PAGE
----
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Texting/emailing while driving among high school students in 35 states, United States, 2015

Girl Fastening Seatbelt

This study used 2015 data to explore individual and state-level factors associated with texting while driving among teen drivers (14-18 years of age) in the United States. Older age and other risky driving or riding behaviors—such as drinking and driving or infrequent seat belt use among teen drivers—were associated with texting while driving. Researchers also found that texting while driving was higher in states with a lower minimum learner’s permit age. The results of this analysis help identify states with higher percentages of students who text while driving and help describe groups of high school students who might be at higher risk of texting while driving.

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CDC Vital Signs

Motor Vehicle Crash Deaths

Reducing motor vehicle crash deaths was one of the great public health achievements of the 20th century for the US. However, more than 32,000 people are killed and 2 million are injured each year from motor vehicle crashes. In 2013, the US crash death rate was more than twice the average of other high-income countries. In the US, front seat belt use was lower than in most other comparison countries. One in 3 crash deaths in the US involved drunk driving, and almost 1 in 3 involved speeding. Lower death rates in other high-income countries and a high percentage of risk factors in the US suggest that we can make more progress in reducing crash deaths. (July 6, 2016)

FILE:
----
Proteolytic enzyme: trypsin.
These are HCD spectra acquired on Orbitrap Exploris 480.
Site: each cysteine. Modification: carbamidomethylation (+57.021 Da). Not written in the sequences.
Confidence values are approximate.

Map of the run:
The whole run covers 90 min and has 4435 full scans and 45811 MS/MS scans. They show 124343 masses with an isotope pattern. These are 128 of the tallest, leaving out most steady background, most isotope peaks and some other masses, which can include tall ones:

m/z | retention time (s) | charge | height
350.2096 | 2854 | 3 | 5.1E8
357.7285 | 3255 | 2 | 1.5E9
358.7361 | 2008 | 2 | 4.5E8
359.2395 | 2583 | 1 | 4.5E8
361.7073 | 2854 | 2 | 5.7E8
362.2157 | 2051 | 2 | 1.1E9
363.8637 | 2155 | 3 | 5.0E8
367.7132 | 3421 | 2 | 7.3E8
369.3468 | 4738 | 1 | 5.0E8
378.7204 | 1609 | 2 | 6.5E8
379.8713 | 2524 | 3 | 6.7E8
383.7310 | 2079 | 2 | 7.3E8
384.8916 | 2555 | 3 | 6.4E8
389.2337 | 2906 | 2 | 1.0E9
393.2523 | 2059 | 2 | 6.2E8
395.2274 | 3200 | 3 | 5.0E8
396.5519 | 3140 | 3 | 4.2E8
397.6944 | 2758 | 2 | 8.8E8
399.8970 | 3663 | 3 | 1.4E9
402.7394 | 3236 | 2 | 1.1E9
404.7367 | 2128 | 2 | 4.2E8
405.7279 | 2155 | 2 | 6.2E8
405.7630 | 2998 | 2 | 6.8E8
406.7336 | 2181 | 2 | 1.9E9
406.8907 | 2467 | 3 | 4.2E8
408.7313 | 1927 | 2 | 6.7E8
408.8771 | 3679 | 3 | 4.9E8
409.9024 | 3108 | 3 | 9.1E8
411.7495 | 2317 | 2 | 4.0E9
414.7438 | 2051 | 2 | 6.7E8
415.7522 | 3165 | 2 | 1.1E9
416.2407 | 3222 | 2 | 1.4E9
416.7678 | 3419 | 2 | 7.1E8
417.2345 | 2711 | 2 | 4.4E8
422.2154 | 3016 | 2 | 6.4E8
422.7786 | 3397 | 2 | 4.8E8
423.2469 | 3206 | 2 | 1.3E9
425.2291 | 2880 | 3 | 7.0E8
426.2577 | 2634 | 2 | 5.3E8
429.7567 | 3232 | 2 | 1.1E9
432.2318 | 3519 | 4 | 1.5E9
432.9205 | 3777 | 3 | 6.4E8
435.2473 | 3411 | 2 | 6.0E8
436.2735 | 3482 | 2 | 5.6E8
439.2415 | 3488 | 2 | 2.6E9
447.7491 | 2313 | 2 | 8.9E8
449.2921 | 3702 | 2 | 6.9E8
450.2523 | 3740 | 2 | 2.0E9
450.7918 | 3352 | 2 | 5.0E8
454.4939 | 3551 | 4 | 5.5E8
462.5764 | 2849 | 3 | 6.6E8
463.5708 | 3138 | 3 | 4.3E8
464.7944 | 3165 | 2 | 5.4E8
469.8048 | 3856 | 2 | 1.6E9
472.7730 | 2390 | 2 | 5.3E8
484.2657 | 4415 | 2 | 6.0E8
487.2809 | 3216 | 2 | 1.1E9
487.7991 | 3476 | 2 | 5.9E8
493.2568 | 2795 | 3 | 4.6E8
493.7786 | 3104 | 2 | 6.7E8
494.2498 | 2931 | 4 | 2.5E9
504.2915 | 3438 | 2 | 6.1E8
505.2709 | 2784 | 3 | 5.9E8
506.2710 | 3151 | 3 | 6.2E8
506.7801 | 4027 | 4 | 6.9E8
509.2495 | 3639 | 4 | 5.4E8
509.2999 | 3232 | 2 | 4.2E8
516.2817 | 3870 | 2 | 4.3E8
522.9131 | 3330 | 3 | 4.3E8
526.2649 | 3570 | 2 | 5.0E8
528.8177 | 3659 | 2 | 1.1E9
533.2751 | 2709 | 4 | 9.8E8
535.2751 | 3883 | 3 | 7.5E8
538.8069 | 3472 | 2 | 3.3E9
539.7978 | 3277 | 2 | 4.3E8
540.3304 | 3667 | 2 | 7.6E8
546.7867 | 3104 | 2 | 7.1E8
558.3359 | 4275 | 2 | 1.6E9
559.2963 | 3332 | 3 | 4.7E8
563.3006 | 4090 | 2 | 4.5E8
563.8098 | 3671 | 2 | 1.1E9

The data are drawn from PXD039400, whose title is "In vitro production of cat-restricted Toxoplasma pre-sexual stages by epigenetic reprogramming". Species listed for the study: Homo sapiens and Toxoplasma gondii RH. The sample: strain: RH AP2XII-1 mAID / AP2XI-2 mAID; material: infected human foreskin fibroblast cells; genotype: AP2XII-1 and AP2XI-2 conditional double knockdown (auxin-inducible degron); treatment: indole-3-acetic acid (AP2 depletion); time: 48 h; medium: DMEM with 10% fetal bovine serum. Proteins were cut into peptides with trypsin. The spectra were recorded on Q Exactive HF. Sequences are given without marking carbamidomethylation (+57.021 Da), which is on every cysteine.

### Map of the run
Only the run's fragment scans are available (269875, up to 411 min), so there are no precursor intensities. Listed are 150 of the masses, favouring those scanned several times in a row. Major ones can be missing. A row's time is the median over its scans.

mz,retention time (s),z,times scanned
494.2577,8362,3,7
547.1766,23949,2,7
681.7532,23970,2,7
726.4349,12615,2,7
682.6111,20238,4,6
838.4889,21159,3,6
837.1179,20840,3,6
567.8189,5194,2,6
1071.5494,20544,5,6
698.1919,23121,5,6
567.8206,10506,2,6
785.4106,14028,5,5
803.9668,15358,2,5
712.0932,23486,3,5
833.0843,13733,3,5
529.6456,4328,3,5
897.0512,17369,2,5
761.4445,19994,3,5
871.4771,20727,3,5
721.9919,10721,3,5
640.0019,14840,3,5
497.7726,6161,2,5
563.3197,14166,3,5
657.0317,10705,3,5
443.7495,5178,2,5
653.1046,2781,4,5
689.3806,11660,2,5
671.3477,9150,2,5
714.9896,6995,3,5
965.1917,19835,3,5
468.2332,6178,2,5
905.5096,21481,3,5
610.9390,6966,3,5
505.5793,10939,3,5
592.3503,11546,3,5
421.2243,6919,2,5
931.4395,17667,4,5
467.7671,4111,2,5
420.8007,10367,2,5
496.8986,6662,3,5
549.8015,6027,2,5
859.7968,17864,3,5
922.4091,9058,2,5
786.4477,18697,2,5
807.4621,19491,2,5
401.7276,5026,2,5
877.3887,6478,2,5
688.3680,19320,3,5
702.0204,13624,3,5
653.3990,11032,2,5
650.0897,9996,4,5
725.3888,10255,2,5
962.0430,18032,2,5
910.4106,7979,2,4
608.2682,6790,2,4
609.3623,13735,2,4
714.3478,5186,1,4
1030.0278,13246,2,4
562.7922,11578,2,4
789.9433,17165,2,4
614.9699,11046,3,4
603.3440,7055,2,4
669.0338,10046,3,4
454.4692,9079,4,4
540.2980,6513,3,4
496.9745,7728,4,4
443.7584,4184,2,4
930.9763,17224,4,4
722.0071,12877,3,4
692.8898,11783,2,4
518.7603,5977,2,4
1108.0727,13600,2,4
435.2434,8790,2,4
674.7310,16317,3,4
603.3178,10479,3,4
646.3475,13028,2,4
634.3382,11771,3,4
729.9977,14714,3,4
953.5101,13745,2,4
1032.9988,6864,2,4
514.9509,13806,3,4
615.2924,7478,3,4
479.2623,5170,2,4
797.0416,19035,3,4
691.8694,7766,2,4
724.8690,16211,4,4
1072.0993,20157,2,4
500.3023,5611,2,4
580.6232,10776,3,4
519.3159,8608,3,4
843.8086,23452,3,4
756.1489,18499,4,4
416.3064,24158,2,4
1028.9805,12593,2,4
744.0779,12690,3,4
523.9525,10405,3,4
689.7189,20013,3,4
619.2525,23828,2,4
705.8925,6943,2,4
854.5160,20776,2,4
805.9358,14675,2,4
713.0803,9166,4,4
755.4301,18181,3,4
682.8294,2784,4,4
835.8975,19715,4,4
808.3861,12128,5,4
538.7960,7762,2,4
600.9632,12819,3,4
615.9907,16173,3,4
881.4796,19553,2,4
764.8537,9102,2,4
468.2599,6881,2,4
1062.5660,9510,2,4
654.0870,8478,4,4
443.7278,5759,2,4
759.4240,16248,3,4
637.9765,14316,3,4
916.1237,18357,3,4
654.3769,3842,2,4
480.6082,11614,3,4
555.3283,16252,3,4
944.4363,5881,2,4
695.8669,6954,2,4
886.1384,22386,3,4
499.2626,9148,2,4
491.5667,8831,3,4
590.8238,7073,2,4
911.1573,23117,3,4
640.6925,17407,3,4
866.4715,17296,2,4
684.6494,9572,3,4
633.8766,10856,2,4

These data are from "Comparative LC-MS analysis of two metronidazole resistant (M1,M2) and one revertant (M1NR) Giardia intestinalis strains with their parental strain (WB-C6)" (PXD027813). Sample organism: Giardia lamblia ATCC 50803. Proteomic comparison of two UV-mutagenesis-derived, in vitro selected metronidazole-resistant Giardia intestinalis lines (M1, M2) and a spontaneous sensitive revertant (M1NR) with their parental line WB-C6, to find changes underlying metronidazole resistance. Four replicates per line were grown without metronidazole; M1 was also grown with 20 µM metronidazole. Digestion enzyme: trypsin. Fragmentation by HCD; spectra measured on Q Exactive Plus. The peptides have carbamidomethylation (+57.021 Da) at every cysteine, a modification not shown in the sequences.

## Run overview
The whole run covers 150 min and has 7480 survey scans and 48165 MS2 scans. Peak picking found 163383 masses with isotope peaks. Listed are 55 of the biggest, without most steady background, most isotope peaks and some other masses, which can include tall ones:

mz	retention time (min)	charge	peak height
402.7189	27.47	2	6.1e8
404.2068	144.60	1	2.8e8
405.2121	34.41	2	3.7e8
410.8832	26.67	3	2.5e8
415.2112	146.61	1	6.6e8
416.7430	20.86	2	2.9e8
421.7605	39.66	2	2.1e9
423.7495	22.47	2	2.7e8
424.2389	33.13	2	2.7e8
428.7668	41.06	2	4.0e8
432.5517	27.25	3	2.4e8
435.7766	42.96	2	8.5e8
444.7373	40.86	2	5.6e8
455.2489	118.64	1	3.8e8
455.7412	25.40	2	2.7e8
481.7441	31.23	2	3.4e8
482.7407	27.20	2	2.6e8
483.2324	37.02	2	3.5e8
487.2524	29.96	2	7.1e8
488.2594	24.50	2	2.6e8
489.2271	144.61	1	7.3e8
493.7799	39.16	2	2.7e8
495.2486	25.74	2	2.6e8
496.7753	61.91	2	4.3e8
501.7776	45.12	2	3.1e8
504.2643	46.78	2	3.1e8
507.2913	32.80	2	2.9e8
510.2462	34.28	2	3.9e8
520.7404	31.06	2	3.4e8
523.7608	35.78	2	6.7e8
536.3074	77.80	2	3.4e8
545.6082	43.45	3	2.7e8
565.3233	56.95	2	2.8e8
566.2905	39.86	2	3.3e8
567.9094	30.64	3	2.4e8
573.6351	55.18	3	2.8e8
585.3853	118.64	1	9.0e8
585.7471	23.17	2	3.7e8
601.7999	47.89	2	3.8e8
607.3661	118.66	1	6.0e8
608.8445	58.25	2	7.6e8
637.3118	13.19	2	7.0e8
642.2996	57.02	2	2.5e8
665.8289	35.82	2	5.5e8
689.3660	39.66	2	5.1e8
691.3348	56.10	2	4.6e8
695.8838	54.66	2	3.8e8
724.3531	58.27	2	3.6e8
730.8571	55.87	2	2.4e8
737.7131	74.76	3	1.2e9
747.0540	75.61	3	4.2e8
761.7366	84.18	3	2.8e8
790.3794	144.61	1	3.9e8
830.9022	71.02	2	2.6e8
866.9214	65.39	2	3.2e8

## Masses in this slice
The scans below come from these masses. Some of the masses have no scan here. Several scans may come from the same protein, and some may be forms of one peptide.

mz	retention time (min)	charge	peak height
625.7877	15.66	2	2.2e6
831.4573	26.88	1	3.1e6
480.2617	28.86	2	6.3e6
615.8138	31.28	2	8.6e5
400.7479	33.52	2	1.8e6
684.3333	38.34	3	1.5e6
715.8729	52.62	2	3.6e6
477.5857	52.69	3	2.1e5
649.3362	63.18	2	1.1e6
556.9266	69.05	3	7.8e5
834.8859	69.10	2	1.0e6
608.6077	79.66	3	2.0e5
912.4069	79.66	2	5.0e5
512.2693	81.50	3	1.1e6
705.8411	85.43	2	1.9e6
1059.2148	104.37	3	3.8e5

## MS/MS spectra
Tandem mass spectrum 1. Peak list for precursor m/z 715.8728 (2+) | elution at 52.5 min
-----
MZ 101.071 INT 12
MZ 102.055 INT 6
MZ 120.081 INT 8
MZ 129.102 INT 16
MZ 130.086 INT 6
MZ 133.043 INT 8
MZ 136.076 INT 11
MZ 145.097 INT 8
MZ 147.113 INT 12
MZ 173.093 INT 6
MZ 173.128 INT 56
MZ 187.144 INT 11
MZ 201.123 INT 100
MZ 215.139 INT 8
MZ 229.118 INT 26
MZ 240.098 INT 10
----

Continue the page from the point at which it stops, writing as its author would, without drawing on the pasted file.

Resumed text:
CDC Vital Signs. 1 in 10 teens in high school drinks and drives. Teen Drinking and Driving

The percentage of teens in high school who drink and drive has decreased by more than half since 1991,* but more can be done. Nearly one million high school teens drank alcohol and got behind the wheel in 2011. Teen drivers are 3 times more likely than more experienced drivers to be in a fatal crash. Drinking any alcohol greatly increases this risk for teens. (October 2, 2012)

Journal Articles

MMWR Articles

Additional Resources

One of the most important safety features for your teen driver is you. Parents Are the Key to Safe Teen Driving

Parents Are the Key, a campaign from the Centers for Disease Control and Prevention (CDC), helps parents, pediatricians, and communities keep teen drivers safe on the road.


Reducing Risks for Teen Drivers thumbnail image of the report cover

Safe Kids Worldwide report “Reducing Risks for Teen Drivers” examines trends in motor vehicle crashes involving teens, and explores how families are managing the risks new drivers face.